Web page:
Is it time to terminate the supplier-funded MSP model?
You spend more, you get more, right? When you go to a coffee shop and spend $100, you’re going to come out with a whole lot more coffee and pastry than if you spend $20. That’s just the way the world works. So, why are we still funding MSPs based on a variable that has little relation to the service delivered?
Managed Service Providers (MSPs) have been around for 25 years, and a lot has changed in that time. But one thing that has stuck fast has been the supplier-funded commercial model. Most MSPs are paid for by suppliers as a percentage of their invoices. This means that the amount paid for a program isn’t dependent on how good the service is or how innovative and supportive the provider partner is – they are based on fluctuating talent needs. There is a huge disconnect between the value delivered and the price paid, and something has got to give. Honestly, it’s a stupid equation and I think it’s past time we ripped it up and started again.
The growth of MSP
Way back when, the supplier-funded model made sense. MSP programs were designed as a hugely necessary tool to categorize contingent talent and control spend. They delivered savings by creating order from chaos and the fast, ‘free’, supplier-funded model made accessing these much-needed efficiencies possible for many organizations. Today’s MSP programs are a very different animal – complex data analytics, market insights, supply chain management – many have developed a full suite of consultative services and tools that empower organizations to elevate their contingent talent strategy. But none of these value-added solutions are free to develop or implement, and it’s tough to deliver consistent services based on a fluctuating fee.
A race to the bottom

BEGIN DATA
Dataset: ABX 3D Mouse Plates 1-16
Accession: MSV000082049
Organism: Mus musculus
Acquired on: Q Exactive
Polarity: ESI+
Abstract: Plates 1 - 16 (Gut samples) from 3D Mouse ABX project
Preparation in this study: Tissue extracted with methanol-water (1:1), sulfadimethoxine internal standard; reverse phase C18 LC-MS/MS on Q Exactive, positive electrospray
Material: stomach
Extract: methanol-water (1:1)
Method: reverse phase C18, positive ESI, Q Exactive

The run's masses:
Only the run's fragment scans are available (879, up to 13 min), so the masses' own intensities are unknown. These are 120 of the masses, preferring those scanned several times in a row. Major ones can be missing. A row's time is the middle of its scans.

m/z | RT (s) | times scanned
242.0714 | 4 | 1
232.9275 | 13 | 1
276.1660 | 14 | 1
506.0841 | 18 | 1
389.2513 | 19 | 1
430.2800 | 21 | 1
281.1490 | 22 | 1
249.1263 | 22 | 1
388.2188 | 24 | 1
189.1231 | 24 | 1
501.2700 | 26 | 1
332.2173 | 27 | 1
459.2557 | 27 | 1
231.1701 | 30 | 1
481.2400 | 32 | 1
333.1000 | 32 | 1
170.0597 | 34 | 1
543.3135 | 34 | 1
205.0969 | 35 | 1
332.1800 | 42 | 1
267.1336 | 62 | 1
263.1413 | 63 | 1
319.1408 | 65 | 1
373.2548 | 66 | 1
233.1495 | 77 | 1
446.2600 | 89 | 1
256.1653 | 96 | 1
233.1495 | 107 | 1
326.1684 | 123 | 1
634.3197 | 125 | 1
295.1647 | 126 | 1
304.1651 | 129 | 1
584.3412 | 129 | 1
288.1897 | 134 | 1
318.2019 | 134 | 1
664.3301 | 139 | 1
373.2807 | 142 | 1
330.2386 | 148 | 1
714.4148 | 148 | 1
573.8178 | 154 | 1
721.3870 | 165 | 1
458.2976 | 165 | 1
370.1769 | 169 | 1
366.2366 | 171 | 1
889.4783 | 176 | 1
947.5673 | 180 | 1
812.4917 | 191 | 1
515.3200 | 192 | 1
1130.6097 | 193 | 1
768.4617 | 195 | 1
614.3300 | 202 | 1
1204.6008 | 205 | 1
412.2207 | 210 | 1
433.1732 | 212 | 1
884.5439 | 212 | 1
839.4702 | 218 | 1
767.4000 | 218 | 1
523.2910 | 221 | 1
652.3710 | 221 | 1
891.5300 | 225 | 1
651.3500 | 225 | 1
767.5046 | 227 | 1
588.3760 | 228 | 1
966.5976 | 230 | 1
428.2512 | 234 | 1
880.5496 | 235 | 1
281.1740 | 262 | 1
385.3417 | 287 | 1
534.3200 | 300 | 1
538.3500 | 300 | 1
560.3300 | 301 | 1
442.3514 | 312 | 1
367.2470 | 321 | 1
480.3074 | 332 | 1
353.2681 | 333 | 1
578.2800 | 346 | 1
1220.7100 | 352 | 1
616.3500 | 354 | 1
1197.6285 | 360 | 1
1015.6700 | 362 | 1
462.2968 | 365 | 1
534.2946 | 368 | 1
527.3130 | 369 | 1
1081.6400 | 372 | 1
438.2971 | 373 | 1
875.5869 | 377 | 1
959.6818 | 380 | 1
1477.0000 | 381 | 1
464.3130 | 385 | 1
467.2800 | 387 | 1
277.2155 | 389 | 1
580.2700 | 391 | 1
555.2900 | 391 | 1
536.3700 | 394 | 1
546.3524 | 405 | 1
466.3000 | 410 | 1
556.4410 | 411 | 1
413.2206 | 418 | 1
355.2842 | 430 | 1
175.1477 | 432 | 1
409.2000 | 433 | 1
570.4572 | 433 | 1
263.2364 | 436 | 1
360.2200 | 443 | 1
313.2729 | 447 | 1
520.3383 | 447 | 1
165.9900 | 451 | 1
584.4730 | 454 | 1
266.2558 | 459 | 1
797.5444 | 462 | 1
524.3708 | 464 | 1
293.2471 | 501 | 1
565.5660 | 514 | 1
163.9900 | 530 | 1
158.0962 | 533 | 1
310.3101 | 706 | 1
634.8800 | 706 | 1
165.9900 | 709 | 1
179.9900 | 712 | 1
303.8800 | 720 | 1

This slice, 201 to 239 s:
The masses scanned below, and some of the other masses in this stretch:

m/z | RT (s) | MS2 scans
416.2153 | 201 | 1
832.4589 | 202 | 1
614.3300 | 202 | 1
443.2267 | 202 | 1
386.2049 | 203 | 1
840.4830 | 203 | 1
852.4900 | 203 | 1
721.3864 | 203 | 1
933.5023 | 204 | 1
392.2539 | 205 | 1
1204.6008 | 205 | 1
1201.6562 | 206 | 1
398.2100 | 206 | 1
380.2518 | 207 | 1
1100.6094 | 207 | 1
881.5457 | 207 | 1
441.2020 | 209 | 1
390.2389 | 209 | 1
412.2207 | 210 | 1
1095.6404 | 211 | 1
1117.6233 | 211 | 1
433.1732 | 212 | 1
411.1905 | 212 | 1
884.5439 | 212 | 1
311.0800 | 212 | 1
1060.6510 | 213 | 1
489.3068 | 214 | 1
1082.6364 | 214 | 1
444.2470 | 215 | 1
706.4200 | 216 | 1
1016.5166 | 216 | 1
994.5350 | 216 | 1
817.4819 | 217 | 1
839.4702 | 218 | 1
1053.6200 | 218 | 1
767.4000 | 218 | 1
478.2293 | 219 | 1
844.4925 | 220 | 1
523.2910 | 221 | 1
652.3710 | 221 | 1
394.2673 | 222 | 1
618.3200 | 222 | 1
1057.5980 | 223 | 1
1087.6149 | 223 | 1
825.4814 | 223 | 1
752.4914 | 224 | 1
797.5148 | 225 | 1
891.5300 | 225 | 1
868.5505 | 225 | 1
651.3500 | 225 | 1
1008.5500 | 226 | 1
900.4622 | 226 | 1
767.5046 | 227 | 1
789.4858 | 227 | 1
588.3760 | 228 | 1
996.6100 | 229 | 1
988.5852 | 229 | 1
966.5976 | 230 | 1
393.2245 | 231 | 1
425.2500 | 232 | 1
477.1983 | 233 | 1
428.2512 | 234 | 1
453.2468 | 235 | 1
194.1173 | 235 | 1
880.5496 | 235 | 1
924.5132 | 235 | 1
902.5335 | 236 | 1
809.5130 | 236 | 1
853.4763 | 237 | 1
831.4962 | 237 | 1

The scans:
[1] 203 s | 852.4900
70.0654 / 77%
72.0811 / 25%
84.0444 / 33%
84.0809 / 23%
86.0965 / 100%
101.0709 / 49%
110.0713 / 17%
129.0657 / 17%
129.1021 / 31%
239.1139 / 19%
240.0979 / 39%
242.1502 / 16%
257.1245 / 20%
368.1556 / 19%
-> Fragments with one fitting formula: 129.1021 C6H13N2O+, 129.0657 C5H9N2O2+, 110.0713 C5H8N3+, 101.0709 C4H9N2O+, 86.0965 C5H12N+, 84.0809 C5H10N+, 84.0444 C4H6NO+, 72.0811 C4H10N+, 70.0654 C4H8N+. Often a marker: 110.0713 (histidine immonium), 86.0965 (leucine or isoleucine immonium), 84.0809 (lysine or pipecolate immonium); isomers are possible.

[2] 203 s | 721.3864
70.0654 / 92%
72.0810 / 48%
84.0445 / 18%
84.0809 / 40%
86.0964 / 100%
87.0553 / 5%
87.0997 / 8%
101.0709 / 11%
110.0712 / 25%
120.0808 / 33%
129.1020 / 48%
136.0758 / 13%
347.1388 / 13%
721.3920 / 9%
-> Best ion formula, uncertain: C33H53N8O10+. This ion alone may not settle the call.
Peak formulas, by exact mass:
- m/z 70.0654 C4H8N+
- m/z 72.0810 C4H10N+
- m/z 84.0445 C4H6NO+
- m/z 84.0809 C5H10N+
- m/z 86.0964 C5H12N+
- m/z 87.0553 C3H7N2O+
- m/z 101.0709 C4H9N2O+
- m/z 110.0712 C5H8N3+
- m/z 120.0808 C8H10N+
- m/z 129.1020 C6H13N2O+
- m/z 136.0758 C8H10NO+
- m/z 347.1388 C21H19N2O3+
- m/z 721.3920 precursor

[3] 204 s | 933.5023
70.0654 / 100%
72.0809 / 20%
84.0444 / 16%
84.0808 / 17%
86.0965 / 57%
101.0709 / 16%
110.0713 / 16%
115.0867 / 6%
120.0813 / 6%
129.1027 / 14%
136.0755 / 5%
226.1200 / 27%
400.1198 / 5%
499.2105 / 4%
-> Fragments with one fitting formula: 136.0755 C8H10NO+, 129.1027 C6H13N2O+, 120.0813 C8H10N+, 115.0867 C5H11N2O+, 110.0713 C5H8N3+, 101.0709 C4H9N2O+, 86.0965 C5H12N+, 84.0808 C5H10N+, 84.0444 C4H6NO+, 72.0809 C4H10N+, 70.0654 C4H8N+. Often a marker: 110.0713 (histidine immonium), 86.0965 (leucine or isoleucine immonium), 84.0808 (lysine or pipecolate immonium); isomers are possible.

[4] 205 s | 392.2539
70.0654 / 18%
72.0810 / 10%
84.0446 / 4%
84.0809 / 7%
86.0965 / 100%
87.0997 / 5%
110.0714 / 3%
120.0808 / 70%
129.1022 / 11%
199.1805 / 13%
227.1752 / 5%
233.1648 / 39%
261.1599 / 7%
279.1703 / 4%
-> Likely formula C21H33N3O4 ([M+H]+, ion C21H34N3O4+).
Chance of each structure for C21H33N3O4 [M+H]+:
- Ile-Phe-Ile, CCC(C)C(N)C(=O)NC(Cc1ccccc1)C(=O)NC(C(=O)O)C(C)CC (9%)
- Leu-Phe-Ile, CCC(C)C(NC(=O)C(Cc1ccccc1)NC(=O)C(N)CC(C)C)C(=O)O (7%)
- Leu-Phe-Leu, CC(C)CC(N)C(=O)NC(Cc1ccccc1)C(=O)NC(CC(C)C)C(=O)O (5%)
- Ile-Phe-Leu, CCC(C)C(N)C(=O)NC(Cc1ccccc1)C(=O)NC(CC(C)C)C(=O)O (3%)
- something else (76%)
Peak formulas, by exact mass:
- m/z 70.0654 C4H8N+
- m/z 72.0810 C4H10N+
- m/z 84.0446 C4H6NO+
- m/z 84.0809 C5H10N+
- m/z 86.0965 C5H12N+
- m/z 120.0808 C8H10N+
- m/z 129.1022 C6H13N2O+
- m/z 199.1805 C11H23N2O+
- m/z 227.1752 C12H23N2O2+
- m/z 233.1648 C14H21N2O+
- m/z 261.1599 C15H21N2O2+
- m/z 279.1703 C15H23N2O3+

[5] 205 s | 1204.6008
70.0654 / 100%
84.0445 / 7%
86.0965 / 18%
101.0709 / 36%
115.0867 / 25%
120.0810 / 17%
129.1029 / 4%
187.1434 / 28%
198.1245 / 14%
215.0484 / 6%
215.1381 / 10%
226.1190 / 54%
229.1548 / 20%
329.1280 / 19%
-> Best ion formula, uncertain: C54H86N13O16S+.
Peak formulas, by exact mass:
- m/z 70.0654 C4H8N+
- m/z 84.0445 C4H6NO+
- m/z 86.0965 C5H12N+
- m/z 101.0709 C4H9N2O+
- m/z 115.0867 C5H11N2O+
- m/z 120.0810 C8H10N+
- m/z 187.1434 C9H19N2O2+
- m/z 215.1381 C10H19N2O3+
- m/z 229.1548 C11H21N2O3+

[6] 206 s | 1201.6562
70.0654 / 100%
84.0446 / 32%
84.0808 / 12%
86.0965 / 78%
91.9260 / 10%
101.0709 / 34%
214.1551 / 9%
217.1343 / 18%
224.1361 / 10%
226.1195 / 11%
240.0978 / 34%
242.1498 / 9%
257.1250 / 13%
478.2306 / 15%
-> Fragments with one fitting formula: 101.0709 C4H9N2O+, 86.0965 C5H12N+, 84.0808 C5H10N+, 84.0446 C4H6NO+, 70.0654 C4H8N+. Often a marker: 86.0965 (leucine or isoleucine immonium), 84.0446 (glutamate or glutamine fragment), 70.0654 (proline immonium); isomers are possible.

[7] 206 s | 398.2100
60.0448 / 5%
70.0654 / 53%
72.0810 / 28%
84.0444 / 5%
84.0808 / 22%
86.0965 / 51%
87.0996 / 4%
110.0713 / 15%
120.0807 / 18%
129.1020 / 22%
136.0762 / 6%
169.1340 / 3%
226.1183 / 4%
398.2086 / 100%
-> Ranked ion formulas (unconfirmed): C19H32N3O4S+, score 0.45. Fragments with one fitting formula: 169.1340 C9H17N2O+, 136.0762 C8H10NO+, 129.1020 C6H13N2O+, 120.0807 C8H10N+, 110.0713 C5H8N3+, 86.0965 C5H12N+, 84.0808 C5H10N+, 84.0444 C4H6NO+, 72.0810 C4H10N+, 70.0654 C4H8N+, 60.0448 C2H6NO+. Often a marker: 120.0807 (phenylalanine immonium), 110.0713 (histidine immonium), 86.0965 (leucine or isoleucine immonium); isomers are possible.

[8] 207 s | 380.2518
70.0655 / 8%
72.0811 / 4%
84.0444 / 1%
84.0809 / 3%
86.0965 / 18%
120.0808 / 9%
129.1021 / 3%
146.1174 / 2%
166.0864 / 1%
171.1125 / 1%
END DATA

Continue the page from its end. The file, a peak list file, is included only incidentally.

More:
Solutions built around a percentage fee can quickly devolve into a race to the bottom. This supplier fee often becomes the whole basis for negotiations and, as some providers rush to cut their fee to the bone, clients get worse service and worse program outcomes. Focusing on supplier spend instead of the value delivered, creates less incentive to be the smartest, fastest, or most creative MSP out there. It also puts pressure on suppliers to deliver more for less which drives service levels down across the board.
At KellyOCG, we are actively working to dispel the idea that cheaper is better by concentrating on program value and innovation. Other providers spend a lot of time talking about total talent management and strategic workforce planning, but the truth is that many of them don’t have the capability to deliver while operating inside a limiting pay structure. Talent technology has advanced lightyears in the last decade. Our organization and the industry are packed with smart, capable folks, but we are being held back by a commercial setup that is at least a decade out of date.
The age of the subscription service
How many subscriptions do you have right now? Probably quite a few. The subscription model exploded because it allows customers to pay directly for what they want and what they need – the Netflix effect. But you don’t ask filmmakers to cover your streaming bill for the privilege of watching their movie. I believe there is huge scope to bring subscription thinking into the MSP space. Client-funded models exist but they are still very much in the minority. Let’s normalize paying MSPs a monthly fee and start to drive real value and more consultative partnership in this space. This could not only transform the level of service and support organizations receive, but it will also drive competition based on capability and value.
This is a change that won’t just improve client value or open the door to greater innovation; it is essential to the evolution of our industry. It’s time to leave supplier-funded models where they belong – firmly in the past.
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